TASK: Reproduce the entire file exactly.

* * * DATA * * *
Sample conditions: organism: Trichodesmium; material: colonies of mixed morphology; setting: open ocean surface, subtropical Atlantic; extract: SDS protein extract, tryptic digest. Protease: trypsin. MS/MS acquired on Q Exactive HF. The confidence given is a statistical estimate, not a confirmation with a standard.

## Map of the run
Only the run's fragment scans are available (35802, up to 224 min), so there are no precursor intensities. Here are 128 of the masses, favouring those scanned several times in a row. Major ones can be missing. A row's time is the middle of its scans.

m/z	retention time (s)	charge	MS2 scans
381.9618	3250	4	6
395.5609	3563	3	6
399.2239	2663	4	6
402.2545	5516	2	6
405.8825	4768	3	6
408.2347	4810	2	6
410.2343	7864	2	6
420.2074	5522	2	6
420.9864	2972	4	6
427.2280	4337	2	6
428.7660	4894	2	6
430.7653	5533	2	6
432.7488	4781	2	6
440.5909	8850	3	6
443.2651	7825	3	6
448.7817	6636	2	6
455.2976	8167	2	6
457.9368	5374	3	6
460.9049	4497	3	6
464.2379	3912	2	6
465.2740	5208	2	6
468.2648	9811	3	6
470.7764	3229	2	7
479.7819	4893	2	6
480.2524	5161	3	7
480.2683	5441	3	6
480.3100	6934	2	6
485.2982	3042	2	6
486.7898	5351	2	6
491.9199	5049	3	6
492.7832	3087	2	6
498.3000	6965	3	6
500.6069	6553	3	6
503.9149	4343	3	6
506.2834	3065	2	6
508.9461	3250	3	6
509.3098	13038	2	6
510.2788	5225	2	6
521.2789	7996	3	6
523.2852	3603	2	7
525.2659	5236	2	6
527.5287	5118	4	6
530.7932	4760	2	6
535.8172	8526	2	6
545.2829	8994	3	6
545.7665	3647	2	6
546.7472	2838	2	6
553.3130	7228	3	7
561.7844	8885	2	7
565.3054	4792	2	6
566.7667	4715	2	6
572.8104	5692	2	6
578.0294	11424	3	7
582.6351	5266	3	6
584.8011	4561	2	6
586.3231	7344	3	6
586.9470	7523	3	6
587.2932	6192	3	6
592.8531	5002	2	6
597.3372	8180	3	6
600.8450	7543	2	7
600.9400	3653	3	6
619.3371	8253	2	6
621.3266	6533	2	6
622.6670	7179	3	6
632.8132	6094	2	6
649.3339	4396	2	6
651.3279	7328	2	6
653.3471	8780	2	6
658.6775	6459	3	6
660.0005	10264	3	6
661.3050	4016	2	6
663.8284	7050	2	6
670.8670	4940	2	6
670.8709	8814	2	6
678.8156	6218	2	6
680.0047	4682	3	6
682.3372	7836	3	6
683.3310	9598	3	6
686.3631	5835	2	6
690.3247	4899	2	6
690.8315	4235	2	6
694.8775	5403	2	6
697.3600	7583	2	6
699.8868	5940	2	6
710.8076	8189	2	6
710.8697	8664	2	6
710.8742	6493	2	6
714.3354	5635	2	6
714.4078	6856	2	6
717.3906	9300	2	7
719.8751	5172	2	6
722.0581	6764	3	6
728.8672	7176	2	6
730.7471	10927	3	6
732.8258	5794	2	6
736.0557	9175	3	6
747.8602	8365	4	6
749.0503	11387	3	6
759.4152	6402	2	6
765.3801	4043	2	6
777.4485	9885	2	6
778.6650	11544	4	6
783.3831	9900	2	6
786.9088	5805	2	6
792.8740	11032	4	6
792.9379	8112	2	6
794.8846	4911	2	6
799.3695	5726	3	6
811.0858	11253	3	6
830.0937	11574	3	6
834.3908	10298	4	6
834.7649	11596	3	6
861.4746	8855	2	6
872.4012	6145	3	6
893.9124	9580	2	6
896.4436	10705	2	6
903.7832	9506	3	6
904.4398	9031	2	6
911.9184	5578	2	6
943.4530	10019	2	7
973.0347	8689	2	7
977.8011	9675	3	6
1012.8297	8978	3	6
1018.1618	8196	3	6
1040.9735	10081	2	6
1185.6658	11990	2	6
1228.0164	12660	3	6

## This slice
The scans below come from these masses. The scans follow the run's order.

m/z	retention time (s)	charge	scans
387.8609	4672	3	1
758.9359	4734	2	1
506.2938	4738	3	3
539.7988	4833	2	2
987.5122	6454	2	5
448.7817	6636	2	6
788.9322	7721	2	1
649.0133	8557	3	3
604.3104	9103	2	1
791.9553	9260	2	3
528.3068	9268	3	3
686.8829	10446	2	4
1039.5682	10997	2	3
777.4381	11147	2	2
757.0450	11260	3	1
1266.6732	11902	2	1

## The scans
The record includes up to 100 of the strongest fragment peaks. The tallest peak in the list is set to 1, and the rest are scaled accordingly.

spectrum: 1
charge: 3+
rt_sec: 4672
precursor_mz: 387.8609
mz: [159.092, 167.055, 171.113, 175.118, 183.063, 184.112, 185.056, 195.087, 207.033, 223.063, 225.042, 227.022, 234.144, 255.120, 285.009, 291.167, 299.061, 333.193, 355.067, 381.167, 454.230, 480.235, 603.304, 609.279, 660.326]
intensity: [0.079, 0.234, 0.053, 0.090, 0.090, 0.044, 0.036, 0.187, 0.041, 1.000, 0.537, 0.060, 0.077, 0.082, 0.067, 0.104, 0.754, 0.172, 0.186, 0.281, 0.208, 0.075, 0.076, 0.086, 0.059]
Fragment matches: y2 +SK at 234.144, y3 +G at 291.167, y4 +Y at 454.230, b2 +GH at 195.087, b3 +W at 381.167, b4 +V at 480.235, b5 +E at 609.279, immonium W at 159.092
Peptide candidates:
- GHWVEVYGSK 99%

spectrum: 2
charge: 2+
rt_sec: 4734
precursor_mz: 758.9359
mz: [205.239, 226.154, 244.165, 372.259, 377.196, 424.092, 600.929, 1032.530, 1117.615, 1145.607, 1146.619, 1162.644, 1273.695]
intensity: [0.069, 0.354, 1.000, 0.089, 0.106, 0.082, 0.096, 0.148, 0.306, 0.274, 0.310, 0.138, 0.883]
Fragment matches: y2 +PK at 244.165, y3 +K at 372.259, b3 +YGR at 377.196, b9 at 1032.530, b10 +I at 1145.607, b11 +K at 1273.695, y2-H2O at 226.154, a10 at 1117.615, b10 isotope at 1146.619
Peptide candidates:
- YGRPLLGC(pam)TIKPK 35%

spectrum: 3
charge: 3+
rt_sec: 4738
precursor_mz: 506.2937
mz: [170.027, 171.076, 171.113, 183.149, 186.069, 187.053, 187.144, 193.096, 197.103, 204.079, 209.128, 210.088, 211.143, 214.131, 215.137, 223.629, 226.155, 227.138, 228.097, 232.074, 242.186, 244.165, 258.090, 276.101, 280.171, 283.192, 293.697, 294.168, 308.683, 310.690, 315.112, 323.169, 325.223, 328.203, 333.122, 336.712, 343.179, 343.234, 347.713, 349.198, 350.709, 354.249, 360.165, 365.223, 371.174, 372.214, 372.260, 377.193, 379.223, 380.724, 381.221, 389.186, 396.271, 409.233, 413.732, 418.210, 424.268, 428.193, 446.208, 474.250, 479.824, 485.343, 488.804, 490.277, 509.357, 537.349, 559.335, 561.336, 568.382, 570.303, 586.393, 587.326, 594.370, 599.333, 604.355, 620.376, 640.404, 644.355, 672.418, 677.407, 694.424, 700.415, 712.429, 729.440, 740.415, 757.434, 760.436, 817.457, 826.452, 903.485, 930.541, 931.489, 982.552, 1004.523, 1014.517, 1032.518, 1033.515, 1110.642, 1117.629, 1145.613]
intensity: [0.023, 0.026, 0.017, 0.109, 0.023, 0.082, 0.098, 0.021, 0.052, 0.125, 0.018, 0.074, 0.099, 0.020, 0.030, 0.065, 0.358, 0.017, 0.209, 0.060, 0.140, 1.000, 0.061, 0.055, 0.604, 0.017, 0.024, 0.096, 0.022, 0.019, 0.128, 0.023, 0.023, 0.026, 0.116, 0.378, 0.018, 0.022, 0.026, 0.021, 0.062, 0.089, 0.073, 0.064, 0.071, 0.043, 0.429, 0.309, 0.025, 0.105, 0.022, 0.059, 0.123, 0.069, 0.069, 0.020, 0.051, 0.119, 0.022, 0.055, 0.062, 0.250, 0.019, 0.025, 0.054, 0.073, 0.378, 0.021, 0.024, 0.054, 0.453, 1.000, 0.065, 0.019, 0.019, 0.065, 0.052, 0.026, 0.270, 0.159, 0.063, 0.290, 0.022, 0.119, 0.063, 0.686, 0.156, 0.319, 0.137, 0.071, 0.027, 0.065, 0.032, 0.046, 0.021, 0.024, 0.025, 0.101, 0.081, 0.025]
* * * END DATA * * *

Sample conditions: organism: Trichodesmium; material: colonies of mixed morphology; setting: open ocean surface, subtropical Atlantic; extract: SDS protein extract, tryptic digest. Protease: trypsin. MS/MS acquired on Q Exactive HF. The confidence given is a statistical estimate, not a confirmation with a standard.

## Map of the run
Only the run's fragment scans are available (35802, up to 224 min), so there are no precursor intensities. Here are 128 of the masses, favouring those scanned several times in a row. Major ones can be missing. A row's time is the middle of its scans.

m/z	retention time (s)	charge	MS2 scans
381.9618	3250	4	6
395.5609	3563	3	6
399.2239	2663	4	6
402.2545	5516	2	6
405.8825	4768	3	6
408.2347	4810	2	6
410.2343	7864	2	6
420.2074	5522	2	6
420.9864	2972	4	6
427.2280	4337	2	6
428.7660	4894	2	6
430.7653	5533	2	6
432.7488	4781	2	6
440.5909	8850	3	6
443.2651	7825	3	6
448.7817	6636	2	6
455.2976	8167	2	6
457.9368	5374	3	6
460.9049	4497	3	6
464.2379	3912	2	6
465.2740	5208	2	6
468.2648	9811	3	6
470.7764	3229	2	7
479.7819	4893	2	6
480.2524	5161	3	7
480.2683	5441	3	6
480.3100	6934	2	6
485.2982	3042	2	6
486.7898	5351	2	6
491.9199	5049	3	6
492.7832	3087	2	6
498.3000	6965	3	6
500.6069	6553	3	6
503.9149	4343	3	6
506.2834	3065	2	6
508.9461	3250	3	6
509.3098	13038	2	6
510.2788	5225	2	6
521.2789	7996	3	6
523.2852	3603	2	7
525.2659	5236	2	6
527.5287	5118	4	6
530.7932	4760	2	6
535.8172	8526	2	6
545.2829	8994	3	6
545.7665	3647	2	6
546.7472	2838	2	6
553.3130	7228	3	7
561.7844	8885	2	7
565.3054	4792	2	6
566.7667	4715	2	6
572.8104	5692	2	6
578.0294	11424	3	7
582.6351	5266	3	6
584.8011	4561	2	6
586.3231	7344	3	6
586.9470	7523	3	6
587.2932	6192	3	6
592.8531	5002	2	6
597.3372	8180	3	6
600.8450	7543	2	7
600.9400	3653	3	6
619.3371	8253	2	6
621.3266	6533	2	6
622.6670	7179	3	6
632.8132	6094	2	6
649.3339	4396	2	6
651.3279	7328	2	6
653.3471	8780	2	6
658.6775	6459	3	6
660.0005	10264	3	6
661.3050	4016	2	6
663.8284	7050	2	6
670.8670	4940	2	6
670.8709	8814	2	6
678.8156	6218	2	6
680.0047	4682	3	6
682.3372	7836	3	6
683.3310	9598	3	6
686.3631	5835	2	6
690.3247	4899	2	6
690.8315	4235	2	6
694.8775	5403	2	6
697.3600	7583	2	6
699.8868	5940	2	6
710.8076	8189	2	6
710.8697	8664	2	6
710.8742	6493	2	6
714.3354	5635	2	6
714.4078	6856	2	6
717.3906	9300	2	7
719.8751	5172	2	6
722.0581	6764	3	6
728.8672	7176	2	6
730.7471	10927	3	6
732.8258	5794	2	6
736.0557	9175	3	6
747.8602	8365	4	6
749.0503	11387	3	6
759.4152	6402	2	6
765.3801	4043	2	6
777.4485	9885	2	6
778.6650	11544	4	6
783.3831	9900	2	6
786.9088	5805	2	6
792.8740	11032	4	6
792.9379	8112	2	6
794.8846	4911	2	6
799.3695	5726	3	6
811.0858	11253	3	6
830.0937	11574	3	6
834.3908	10298	4	6
834.7649	11596	3	6
861.4746	8855	2	6
872.4012	6145	3	6
893.9124	9580	2	6
896.4436	10705	2	6
903.7832	9506	3	6
904.4398	9031	2	6
911.9184	5578	2	6
943.4530	10019	2	7
973.0347	8689	2	7
977.8011	9675	3	6
1012.8297	8978	3	6
1018.1618	8196	3	6
1040.9735	10081	2	6
1185.6658	11990	2	6
1228.0164	12660	3	6

## This slice
The scans below come from these masses. The scans follow the run's order.

m/z	retention time (s)	charge	scans
387.8609	4672	3	1
758.9359	4734	2	1
506.2938	4738	3	3
539.7988	4833	2	2
987.5122	6454	2	5
448.7817	6636	2	6
788.9322	7721	2	1
649.0133	8557	3	3
604.3104	9103	2	1
791.9553	9260	2	3
528.3068	9268	3	3
686.8829	10446	2	4
1039.5682	10997	2	3
777.4381	11147	2	2
757.0450	11260	3	1
1266.6732	11902	2	1

## The scans
The record includes up to 100 of the strongest fragment peaks. The tallest peak in the list is set to 1, and the rest are scaled accordingly.

spectrum: 1
charge: 3+
rt_sec: 4672
precursor_mz: 387.8609
mz: [159.092, 167.055, 171.113, 175.118, 183.063, 184.112, 185.056, 195.087, 207.033, 223.063, 225.042, 227.022, 234.144, 255.120, 285.009, 291.167, 299.061, 333.193, 355.067, 381.167, 454.230, 480.235, 603.304, 609.279, 660.326]
intensity: [0.079, 0.234, 0.053, 0.090, 0.090, 0.044, 0.036, 0.187, 0.041, 1.000, 0.537, 0.060, 0.077, 0.082, 0.067, 0.104, 0.754, 0.172, 0.186, 0.281, 0.208, 0.075, 0.076, 0.086, 0.059]
Fragment matches: y2 +SK at 234.144, y3 +G at 291.167, y4 +Y at 454.230, b2 +GH at 195.087, b3 +W at 381.167, b4 +V at 480.235, b5 +E at 609.279, immonium W at 159.092
Peptide candidates:
- GHWVEVYGSK 99%

spectrum: 2
charge: 2+
rt_sec: 4734
precursor_mz: 758.9359
mz: [205.239, 226.154, 244.165, 372.259, 377.196, 424.092, 600.929, 1032.530, 1117.615, 1145.607, 1146.619, 1162.644, 1273.695]
intensity: [0.069, 0.354, 1.000, 0.089, 0.106, 0.082, 0.096, 0.148, 0.306, 0.274, 0.310, 0.138, 0.883]
Fragment matches: y2 +PK at 244.165, y3 +K at 372.259, b3 +YGR at 377.196, b9 at 1032.530, b10 +I at 1145.607, b11 +K at 1273.695, y2-H2O at 226.154, a10 at 1117.615, b10 isotope at 1146.619
Peptide candidates:
- YGRPLLGC(pam)TIKPK 35%

spectrum: 3
charge: 3+
rt_sec: 4738
precursor_mz: 506.2937
mz: [170.027, 171.076, 171.113, 183.149, 186.069, 187.053, 187.144, 193.096, 197.103, 204.079, 209.128, 210.088, 211.143, 214.131, 215.137, 223.629, 226.155, 227.138, 228.097, 232.074, 242.186, 244.165, 258.090, 276.101, 280.171, 283.192, 293.697, 294.168, 308.683, 310.690, 315.112, 323.169, 325.223, 328.203, 333.122, 336.712, 343.179, 343.234, 347.713, 349.198, 350.709, 354.249, 360.165, 365.223, 371.174, 372.214, 372.260, 377.193, 379.223, 380.724, 381.221, 389.186, 396.271, 409.233, 413.732, 418.210, 424.268, 428.193, 446.208, 474.250, 479.824, 485.343, 488.804, 490.277, 509.357, 537.349, 559.335, 561.336, 568.382, 570.303, 586.393, 587.326, 594.370, 599.333, 604.355, 620.376, 640.404, 644.355, 672.418, 677.407, 694.424, 700.415, 712.429, 729.440, 740.415, 757.434, 760.436, 817.457, 826.452, 903.485, 930.541, 931.489, 982.552, 1004.523, 1014.517, 1032.518, 1033.515, 1110.642, 1117.629, 1145.613]
intensity: [0.023, 0.026, 0.017, 0.109, 0.023, 0.082, 0.098, 0.021, 0.052, 0.125, 0.018, 0.074, 0.099, 0.020, 0.030, 0.065, 0.358, 0.017, 0.209, 0.060, 0.140, 1.000, 0.061, 0.055, 0.604, 0.017, 0.024, 0.096, 0.022, 0.019, 0.128, 0.023, 0.023, 0.026, 0.116, 0.378, 0.018, 0.022, 0.026, 0.021, 0.062, 0.089, 0.073, 0.064, 0.071, 0.043, 0.429, 0.309, 0.025, 0.105, 0.022, 0.059, 0.123, 0.069, 0.069, 0.020, 0.051, 0.119, 0.022, 0.055, 0.062, 0.250, 0.019, 0.025, 0.054, 0.073, 0.378, 0.021, 0.024, 0.054, 0.453, 1.000, 0.065, 0.019, 0.019, 0.065, 0.052, 0.026, 0.270, 0.159, 0.063, 0.290, 0.022, 0.119, 0.063, 0.686, 0.156, 0.319, 0.137, 0.071, 0.027, 0.065, 0.032, 0.046, 0.021, 0.024, 0.025, 0.101, 0.081, 0.025]